Gene Clark – Sings For You (Omnivore)
A holy grail for fans of the enigmatic ex-member of the Byrds
Very few artists have the mystique of Gene Clark. Perhaps it’s because he’s the only former member of the original Byrds not to achieve any solo success. Or maybe it’s that his music always seems to carry a haunting quality that was all his own. Either way, a newly-discovered collection of demos from 1967 called Sings For You will do nothing but add to that legend.
Clark started out as one-fifth of the original lineup of the Byrds, penning many of the band’s early album tracks, including “I’ll Feel a Whole Lot Better,” and co-writing one of their biggest hits, “Eight Miles High,” before quitting in 1966 (purportedly over a fear of flying) to pursue a solo career. After one unsuccessful album for Columbia, Clark was dropped from the label. This is where we find the mercurial artist on Sings For You, a new archival release from Omnivore Recordings.
All 14 songs come from various, extremely rare, vinyl acetates, yet are of surprisingly high quality. The first eight songs that make up the original Sings For You project, were demos recorded while Clark was in-between record contracts. These tracks were never officially released to the public, only shopped around to industry insiders.
The set opens with the phenomenal “On Her Own.” Over jangly accompaniment, Clark paints the setting of a girl leaving – “she slipped away / and I wasn’t dreaming / I don’t know what she plans to do for her key.” Then, in the middle of the song, the mood changes, Clark lowers his voice and utters “sometimes I feel so low / I can hardly speak.” It is a perfect Gene Clark moment.
“Past Tense” is a rocker with loud drums and pounding bass, while the electric piano solo gives it a Zombies’ feel. He shows off his falsetto on “Past My Door,” which also features a clever tempo change in the middle of the song, and what sounds like a Mellotron.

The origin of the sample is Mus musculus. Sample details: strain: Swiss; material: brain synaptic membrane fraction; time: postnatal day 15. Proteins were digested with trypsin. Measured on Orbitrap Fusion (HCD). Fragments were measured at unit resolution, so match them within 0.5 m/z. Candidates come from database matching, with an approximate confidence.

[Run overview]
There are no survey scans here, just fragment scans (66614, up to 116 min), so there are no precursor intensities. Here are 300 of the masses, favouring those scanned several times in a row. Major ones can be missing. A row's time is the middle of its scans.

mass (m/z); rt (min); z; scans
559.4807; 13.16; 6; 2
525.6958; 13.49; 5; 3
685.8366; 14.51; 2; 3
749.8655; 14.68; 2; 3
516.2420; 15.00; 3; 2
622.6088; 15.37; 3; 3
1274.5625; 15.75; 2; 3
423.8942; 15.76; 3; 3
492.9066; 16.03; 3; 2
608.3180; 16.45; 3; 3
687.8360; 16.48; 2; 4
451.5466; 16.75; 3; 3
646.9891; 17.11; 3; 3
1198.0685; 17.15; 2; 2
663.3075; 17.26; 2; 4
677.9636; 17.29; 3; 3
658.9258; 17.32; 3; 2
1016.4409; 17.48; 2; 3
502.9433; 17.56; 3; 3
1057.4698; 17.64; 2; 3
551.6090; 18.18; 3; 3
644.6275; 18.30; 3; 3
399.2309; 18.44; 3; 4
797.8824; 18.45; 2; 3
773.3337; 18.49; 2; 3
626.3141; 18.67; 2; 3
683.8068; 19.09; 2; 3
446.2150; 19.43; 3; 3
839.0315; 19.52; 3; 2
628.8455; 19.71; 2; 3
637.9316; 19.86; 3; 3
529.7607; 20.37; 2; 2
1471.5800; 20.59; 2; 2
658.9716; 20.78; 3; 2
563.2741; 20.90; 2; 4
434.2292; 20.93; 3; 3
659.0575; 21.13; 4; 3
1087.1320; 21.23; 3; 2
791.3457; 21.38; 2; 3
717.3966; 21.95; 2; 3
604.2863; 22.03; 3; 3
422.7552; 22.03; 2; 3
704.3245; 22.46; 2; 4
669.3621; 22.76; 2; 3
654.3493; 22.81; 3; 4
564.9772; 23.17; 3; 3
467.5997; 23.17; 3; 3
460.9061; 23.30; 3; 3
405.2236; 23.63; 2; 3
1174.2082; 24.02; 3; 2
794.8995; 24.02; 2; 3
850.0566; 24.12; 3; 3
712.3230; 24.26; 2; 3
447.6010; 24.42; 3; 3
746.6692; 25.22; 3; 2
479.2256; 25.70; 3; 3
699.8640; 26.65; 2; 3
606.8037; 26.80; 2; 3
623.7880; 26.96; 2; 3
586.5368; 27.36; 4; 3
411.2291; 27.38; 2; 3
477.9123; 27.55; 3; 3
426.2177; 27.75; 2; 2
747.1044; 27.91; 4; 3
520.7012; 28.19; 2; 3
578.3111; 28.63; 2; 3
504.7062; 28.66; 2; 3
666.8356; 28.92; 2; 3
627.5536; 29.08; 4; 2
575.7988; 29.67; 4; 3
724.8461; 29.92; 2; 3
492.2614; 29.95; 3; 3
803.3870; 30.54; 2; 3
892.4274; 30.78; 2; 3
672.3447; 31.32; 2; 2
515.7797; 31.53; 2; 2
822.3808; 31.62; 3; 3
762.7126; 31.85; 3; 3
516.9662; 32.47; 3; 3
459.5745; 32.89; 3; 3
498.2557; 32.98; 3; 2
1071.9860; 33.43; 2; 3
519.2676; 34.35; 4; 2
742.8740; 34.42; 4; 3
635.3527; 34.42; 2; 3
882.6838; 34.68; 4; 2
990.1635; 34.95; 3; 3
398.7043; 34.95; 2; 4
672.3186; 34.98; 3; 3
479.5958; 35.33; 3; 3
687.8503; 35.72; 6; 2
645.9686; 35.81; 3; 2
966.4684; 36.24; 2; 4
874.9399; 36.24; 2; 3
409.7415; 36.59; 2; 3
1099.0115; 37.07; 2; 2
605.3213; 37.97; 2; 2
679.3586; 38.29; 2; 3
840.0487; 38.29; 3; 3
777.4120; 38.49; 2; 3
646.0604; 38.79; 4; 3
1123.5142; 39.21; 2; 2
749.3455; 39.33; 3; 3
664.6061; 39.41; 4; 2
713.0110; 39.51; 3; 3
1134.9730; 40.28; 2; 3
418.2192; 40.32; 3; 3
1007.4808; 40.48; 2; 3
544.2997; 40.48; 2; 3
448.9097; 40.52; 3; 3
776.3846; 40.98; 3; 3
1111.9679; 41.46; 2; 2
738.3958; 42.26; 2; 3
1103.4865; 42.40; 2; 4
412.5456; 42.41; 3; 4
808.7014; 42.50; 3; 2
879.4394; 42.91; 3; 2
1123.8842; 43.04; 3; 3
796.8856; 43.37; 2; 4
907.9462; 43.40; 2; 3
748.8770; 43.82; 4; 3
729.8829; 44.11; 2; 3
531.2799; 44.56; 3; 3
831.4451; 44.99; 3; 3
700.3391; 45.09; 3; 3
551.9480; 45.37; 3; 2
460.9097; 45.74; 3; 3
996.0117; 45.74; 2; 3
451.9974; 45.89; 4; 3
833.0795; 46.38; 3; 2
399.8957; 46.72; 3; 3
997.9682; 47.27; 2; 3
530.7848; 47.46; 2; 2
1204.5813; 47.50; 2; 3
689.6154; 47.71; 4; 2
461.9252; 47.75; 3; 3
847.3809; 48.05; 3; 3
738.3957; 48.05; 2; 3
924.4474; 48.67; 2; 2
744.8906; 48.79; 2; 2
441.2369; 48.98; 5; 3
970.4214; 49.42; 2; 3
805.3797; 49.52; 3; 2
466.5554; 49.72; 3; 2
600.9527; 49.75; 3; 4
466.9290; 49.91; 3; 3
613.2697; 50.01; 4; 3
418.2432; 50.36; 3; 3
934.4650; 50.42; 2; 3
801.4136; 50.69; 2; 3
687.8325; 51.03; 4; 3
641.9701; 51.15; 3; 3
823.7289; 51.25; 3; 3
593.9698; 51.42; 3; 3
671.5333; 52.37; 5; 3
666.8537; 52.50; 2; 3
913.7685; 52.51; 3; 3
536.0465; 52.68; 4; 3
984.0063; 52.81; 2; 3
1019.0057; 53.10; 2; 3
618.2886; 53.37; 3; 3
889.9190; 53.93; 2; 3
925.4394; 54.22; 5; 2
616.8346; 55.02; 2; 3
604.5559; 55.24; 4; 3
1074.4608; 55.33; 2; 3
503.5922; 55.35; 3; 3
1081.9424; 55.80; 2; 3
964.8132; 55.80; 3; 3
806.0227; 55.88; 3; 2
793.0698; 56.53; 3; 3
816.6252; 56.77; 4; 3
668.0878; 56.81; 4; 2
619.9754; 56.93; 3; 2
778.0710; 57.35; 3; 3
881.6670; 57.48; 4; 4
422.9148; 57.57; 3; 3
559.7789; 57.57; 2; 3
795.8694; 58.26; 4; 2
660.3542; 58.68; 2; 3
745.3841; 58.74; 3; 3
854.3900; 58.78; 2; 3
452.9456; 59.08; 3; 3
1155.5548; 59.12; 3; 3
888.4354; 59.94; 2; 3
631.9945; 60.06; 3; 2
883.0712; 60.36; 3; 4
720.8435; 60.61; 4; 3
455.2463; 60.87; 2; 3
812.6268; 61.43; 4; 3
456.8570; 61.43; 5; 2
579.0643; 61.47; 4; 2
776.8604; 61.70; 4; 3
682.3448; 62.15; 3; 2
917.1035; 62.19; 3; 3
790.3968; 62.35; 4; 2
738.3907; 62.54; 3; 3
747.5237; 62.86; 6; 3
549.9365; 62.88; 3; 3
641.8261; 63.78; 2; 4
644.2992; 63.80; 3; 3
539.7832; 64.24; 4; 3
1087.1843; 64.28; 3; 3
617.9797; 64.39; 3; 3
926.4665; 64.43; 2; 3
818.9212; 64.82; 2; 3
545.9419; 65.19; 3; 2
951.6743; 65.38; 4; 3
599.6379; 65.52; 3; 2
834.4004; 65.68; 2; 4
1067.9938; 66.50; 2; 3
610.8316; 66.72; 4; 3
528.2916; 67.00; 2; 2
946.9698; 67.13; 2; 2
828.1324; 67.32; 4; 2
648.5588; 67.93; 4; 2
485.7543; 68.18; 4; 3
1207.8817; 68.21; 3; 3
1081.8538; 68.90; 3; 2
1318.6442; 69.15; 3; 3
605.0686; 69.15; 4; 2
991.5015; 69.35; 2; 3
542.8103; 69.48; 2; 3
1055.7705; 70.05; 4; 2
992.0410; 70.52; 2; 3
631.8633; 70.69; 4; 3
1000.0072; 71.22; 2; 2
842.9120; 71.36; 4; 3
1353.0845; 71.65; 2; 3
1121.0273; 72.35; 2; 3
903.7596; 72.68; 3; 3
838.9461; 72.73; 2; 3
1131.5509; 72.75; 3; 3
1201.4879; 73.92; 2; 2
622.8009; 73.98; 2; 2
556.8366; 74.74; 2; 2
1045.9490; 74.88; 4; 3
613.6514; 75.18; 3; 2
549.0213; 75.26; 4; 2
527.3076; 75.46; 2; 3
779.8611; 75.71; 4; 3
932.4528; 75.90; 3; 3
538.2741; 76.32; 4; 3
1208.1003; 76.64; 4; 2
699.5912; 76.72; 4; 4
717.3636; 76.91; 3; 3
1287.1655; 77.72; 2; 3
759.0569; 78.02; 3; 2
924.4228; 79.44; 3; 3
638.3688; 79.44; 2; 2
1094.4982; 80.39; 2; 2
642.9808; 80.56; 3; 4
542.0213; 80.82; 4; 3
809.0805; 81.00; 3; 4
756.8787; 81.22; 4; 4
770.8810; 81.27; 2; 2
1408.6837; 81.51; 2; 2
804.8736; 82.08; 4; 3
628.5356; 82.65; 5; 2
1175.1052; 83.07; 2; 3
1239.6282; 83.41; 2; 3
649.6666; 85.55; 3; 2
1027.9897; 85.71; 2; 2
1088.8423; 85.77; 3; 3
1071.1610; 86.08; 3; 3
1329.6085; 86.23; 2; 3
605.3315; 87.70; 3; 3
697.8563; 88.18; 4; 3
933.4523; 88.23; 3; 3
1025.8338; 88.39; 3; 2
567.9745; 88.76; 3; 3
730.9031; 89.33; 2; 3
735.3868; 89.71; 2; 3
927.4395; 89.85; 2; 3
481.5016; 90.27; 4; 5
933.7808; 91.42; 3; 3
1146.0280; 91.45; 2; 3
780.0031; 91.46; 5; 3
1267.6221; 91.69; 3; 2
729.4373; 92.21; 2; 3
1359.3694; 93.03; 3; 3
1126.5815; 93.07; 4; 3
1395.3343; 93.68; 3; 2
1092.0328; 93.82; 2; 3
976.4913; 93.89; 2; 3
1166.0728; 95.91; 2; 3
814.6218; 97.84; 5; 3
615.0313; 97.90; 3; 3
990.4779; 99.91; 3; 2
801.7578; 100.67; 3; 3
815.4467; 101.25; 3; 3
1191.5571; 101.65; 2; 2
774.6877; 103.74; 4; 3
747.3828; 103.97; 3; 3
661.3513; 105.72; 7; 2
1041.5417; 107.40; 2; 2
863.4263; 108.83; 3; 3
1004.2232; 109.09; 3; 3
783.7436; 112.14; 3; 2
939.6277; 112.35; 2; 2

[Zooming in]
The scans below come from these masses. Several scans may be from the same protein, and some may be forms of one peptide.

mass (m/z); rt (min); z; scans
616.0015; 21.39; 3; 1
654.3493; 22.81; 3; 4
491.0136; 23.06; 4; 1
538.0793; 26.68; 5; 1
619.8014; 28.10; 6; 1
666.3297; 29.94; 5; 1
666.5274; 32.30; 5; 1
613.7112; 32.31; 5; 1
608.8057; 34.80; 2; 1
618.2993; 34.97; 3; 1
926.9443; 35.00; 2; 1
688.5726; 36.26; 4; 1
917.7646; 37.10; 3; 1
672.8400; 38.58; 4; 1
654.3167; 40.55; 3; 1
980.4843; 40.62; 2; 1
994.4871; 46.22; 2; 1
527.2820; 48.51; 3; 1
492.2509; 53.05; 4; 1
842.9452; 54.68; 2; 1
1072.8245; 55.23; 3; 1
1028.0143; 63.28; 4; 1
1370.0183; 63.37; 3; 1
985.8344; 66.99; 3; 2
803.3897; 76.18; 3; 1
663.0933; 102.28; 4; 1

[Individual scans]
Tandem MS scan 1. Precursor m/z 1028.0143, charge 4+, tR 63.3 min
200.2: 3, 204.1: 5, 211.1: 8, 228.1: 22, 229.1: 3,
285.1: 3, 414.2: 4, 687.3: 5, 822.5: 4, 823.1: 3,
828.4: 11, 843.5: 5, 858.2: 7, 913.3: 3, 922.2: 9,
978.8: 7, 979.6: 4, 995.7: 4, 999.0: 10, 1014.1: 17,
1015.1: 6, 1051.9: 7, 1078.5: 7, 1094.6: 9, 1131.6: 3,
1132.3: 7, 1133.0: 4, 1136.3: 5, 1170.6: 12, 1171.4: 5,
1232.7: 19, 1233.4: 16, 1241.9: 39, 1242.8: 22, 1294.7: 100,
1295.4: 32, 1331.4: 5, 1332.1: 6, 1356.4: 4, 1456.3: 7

The cinematic “That’s Alright By Me” actually contains real strings, but the too-loud drums still give it an unfinished feel. “One Way Road” contains an hypnotic guitar line and could’ve been a hit if it had been properly produced (the song kind of falls apart near the end, with the drums lagging).
For the Dylan-esque “7:30 Mode,” there’s a skip at the 1:33 mark that was probably on the original vinyl, and a slide guitar that’s a little too loud in the mix.
The remaining six tracks, listed as The Rose Garden Acetate, mostly feature just Clark on voice and guitar. They were given to the band The Rose Garden, who had a Top 20 hit in 1967 with “Next Plane to London.” Clark had become friendly with the group and had offered some of his songs to them. They ended up using “A Long Time” for their lone album (on their version, they give it a very Byrds-infused treatment).
Of these songs, “Understand Me” has some interesting chord changes, while “Big City Girl” is a full-band, bluesy rocker. “Doctor Doctor, with its haunting harmonies, is the real standout of the entire disc, and could’ve easily been a Byrds outtake.
If you’re unfamiliar with Clark’s work, start with the first two Byrds albums, or 1974’s No Other. For those who are already fans, Sings For You adds another fantastic chapter in the story of one of rock’s most under appreciated artists. —Tony Peters